Talks ‘back on track’ [Journal Inquirer]

January 21, 2015

By Mike Savino
Journal Inquirer
Posted: Tuesday, January 20, 2015 12:03 pm

Legislators say they are pleased to see Gov. Dannel P. Malloy reach out to Tenet Healthcare Corp. in an attempt to renew its efforts to buy five Connecticut hospitals, even as the governor awaits a response from the for-profit company.

Lawmakers say they are hopeful Malloy’s administration can help broker a deal with Tenet, with many blaming the Office of Health Care Access for proposing strict conditions as part of Tenet’s bid to purchase Waterbury Hospital and scaring away the company.

“We realize in Connecticut that, I think, we overplayed our hand now,” state Rep. David Alexander, D-Enfield and member of the legislature’s Public Safety Committee, said.

Alexander voiced overall opposition to OHCA’s standards, and said Tenet has the upper hand now that top lawmakers and Malloy have reached out to Tenet.

Tenet withdrew its bid in early December to buy Waterbury, St. Mary’s, and Bristol hospitals, as well as Eastern Connecticut Health Network’s Manchester Memorial and Rockville General hospitals.

Tenet has blamed OHCA for its decision, and Alexander isn’t the only legislator upset with the regulatory agency.

State Sen. Tony Guglielmo, R-Stafford, said he “didn’t understand how something so important like that could break down.”

“There didn’t seem to be any other options — it wasn’t like we had an option 2 or 3,” he said, adding he hasn’t heard of another suitor for any of the five hospitals Tenet wanted to purchase.

He specifically pointed to a requirement that Tenet would need approval from an independent monitor before making any changes to its business.

Malloy had been critical of Tenet in the days after its withdrawal, saying the decision meant the state no longer could negotiate the conditions.

But Senate Minority Leader Leonard Fasano, who reached out to Tenet officials with the hope of getting them back to the table, said last week that talks are “back on track.”

Both he and Senate President Pro Tem Martin M. Looney met with Tenet Senior Vice President Trip Pilgrim, and the discussion led to Malloy sending a letter on Jan. 12 to company CEO Trevor Fetter.

In the letter, Malloy encouraged Pilgrim to have a company representative begin discussions with Mark Ojakian, the governor’s chief of staff, with the goal of reaching “a settlement that is beneficial to both sides.”

A Malloy spokesman said today that Tenet has not yet responded to the letter.

Malloy said Jan. 14 that “there have been discussions back and forth really almost from day one,” but also maintained his position that it was Tenet who killed the deal by withdrawing its application instead of negotiating.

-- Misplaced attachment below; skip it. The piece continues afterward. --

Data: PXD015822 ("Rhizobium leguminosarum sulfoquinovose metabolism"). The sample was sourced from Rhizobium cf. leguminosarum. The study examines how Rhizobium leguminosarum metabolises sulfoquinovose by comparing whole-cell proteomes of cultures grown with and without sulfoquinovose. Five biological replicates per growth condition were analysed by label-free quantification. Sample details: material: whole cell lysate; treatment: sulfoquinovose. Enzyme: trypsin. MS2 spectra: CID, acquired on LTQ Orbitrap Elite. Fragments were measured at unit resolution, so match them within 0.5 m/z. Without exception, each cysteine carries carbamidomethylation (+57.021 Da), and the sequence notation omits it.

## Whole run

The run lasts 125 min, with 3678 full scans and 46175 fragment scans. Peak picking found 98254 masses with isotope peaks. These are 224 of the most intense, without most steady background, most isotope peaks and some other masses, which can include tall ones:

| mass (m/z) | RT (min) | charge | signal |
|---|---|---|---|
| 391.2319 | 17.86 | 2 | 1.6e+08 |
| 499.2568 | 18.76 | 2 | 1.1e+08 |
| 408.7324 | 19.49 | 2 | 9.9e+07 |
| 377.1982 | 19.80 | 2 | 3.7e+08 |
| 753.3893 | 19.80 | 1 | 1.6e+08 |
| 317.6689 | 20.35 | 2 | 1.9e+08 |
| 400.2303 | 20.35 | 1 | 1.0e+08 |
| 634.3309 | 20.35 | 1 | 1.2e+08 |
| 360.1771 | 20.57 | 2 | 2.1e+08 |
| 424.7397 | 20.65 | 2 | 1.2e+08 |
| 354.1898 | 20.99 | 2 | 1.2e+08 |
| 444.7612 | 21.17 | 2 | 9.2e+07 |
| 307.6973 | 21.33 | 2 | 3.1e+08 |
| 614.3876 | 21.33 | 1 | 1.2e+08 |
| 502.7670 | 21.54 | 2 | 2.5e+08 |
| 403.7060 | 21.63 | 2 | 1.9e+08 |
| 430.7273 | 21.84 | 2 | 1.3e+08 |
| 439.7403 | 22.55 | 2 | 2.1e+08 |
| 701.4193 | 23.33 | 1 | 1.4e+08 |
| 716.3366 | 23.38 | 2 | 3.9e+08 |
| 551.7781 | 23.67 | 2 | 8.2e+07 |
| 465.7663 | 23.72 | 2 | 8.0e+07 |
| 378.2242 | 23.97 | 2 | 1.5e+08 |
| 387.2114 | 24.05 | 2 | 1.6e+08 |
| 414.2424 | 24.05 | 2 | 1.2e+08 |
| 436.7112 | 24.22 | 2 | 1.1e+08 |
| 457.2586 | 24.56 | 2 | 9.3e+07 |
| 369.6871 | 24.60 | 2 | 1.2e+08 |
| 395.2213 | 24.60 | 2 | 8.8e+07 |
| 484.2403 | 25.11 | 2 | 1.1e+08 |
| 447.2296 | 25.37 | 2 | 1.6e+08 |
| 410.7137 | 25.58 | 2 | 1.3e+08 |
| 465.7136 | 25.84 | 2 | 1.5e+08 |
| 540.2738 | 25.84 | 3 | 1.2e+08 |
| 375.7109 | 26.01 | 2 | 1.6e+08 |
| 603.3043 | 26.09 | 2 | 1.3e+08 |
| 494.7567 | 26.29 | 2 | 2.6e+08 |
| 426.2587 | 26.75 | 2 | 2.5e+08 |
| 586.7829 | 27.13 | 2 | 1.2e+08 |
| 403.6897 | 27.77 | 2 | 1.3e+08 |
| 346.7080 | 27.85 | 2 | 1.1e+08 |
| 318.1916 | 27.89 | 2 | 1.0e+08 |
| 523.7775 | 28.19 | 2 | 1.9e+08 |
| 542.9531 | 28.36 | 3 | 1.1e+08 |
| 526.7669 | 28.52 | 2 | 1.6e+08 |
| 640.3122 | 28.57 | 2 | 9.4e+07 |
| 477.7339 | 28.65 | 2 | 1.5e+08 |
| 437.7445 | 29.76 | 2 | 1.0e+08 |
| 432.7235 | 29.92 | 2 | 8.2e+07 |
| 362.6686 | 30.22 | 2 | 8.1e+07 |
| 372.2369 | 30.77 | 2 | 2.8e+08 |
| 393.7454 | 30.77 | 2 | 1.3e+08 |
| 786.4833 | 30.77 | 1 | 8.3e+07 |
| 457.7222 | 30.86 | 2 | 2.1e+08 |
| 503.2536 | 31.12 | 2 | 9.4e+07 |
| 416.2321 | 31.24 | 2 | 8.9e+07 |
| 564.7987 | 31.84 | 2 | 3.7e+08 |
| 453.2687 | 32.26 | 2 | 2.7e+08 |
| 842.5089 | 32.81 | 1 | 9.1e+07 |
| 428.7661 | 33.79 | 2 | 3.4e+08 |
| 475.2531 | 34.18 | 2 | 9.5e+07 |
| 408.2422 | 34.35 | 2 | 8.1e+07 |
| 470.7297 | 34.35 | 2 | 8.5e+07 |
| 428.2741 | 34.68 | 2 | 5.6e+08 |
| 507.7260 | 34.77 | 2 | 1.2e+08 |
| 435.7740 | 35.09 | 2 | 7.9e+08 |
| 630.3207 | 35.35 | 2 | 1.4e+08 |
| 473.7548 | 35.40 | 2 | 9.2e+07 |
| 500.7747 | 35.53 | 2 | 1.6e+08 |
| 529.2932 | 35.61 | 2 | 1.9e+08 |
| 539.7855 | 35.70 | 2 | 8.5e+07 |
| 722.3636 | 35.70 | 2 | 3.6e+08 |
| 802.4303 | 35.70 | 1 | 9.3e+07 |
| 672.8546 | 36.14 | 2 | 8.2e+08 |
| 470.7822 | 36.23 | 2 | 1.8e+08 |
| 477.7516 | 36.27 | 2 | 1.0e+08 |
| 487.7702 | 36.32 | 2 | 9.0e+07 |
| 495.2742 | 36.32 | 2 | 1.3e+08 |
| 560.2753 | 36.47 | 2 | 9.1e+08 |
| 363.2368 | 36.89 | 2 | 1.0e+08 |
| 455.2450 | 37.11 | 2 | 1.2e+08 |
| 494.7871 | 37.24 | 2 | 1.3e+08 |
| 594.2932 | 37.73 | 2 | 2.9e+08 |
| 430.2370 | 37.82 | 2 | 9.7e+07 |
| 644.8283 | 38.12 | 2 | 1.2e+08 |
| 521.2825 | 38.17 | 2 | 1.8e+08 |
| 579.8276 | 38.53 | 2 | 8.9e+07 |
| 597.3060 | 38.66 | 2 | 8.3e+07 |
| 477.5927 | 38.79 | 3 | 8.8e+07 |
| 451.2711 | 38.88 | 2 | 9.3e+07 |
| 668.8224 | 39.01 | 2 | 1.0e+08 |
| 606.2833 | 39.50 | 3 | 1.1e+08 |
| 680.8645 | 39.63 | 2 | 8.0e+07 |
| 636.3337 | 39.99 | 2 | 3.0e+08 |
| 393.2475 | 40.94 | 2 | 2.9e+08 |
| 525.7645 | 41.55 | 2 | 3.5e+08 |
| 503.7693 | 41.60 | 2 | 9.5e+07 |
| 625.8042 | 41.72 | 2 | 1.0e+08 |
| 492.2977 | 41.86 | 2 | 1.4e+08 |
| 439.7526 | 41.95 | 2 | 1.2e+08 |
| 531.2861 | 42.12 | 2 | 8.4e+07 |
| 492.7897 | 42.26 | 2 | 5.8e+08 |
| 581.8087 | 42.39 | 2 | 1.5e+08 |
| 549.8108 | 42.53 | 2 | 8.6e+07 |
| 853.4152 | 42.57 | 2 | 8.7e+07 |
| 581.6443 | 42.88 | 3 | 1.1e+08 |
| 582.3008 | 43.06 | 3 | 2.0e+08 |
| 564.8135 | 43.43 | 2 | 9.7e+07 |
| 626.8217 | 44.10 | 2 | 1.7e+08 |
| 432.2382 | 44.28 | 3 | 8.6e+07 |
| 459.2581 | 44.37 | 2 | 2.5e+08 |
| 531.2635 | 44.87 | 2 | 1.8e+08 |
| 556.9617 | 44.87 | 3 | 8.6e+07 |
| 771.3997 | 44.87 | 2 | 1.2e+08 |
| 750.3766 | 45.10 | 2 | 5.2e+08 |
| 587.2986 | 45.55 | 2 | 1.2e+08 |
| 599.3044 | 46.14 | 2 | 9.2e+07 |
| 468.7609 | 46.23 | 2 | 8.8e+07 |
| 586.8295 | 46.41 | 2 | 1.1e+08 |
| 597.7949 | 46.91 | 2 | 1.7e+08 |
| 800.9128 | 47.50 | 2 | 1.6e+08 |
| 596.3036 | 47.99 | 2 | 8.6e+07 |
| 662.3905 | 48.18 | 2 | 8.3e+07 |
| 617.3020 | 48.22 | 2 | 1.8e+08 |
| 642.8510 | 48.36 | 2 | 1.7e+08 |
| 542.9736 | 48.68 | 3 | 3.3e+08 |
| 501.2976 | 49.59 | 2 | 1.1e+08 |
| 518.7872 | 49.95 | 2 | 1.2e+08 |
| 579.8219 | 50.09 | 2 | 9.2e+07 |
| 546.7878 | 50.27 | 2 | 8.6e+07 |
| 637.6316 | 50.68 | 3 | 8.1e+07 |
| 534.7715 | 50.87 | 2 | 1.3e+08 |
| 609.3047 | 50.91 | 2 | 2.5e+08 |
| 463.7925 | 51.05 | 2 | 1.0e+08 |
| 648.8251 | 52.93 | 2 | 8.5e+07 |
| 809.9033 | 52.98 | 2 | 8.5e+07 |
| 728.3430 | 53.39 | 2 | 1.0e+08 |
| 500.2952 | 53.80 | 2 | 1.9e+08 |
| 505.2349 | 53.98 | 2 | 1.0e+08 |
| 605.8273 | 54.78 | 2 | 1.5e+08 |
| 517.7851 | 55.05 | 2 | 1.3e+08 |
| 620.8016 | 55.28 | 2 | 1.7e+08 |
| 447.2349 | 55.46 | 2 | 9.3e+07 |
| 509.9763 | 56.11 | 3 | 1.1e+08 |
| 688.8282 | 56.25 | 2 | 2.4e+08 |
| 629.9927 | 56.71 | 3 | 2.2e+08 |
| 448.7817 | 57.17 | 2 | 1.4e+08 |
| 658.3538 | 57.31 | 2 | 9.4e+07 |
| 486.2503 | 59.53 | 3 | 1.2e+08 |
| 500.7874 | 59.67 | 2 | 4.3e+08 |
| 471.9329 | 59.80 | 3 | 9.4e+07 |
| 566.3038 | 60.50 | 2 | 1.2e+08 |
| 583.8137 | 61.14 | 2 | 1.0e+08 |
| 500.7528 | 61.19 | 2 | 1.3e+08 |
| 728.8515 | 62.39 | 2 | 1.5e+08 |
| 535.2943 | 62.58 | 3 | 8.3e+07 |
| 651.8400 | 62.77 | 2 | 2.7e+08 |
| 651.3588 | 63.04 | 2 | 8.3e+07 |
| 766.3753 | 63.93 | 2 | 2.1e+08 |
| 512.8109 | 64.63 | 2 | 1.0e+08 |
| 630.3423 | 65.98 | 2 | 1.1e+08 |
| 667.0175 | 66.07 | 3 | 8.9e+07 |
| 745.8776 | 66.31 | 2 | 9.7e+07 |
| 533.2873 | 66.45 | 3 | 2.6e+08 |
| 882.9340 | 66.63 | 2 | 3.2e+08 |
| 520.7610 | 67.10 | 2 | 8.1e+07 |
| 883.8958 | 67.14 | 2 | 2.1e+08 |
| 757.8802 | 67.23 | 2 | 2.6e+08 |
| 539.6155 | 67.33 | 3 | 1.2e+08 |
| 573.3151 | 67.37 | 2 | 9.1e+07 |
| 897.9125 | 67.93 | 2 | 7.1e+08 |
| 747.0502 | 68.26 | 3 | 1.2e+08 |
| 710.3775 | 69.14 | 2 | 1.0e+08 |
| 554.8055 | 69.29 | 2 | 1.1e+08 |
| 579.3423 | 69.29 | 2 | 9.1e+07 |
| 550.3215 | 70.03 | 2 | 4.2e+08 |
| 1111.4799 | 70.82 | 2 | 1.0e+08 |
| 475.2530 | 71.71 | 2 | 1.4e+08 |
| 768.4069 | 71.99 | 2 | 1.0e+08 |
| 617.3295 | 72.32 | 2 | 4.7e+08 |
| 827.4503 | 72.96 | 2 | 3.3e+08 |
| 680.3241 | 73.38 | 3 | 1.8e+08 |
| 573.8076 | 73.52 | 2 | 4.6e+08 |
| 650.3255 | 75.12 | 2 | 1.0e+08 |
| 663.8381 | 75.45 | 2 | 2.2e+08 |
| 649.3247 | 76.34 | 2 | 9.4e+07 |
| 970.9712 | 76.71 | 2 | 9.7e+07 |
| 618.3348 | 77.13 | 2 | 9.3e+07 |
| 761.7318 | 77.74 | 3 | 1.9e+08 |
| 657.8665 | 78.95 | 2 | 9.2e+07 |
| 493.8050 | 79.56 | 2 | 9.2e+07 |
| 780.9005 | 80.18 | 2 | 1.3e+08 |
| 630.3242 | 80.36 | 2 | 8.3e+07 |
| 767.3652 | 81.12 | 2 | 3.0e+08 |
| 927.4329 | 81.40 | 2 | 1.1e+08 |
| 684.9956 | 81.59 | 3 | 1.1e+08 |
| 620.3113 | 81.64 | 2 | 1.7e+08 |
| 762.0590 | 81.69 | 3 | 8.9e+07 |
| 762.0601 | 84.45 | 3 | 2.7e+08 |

“Tenet threw a wet blanket on it when they withdrew their application, they’ve got to decide whether they want to come back or not,” he said.

He also responded to reports that Pilgrim wanted a phone call directly from the governor by saying that he “sent a letter,” but would welcome a call.

Looney, D-New Haven, agreed with Malloy, saying that Tenet’s withdrawal stalled negotiations. But he also said he understood some of Tenet’s concerns.

He said that OHCA’s conditions were similar to those imposed on Sharon Hospital, which went from not-for-profit to for-profit, but said they would have a different impact on Tenet because of the company’s size.

Looney specifically said Tenet was concerned about having to share its strategic plan with OHCA.

Some lawmakers, including Alexander, said they wanted to see the legislature play more of a role in the process.

“The legislature’s really been shut off from this, and that really frustrates me,” he said, adding that Tenet’s deal has major implications for the whole state.

He said that the state could hurt patients if it doesn’t retain enough control, but being too burdensome would make Connecticut seem unfriendly to other health care providers.

But he also agreed with Fasano, R-North Haven, and Guglielmo, saying he wanted to see the state work something out with Tenet because of concern about the future of the five nonprofit hospitals.

Looney also said he was happy to see the state attempt to keep talks alive, but didn’t agree the hospitals would be left helpless if Tenet ultimately walks away for good.

“The marketplace seems to be evolving so quick that it’s hard to say who might be a player two months from now or three months from now,” Looney said. “We really can’t even speculate at this point.”

State Rep. Claire Janowski, D-Vernon, though, said the state does have options for helping the hospital, including restoring a pool that provides aid to cover the costs of caring for the uninsured.

Despite the gains made under the Affordable Care Act, some residents still haven’t purchased insurance as required and undocumented residents can’t do so, she said.

“Getting Tenet back to the table is not the panacea that everyone thinks it is,” Janowski said. “There are a number of problems for hospitals, whether they are going to be for-profit or not-for-profit, and I think we need to take a re-look at what we have done.”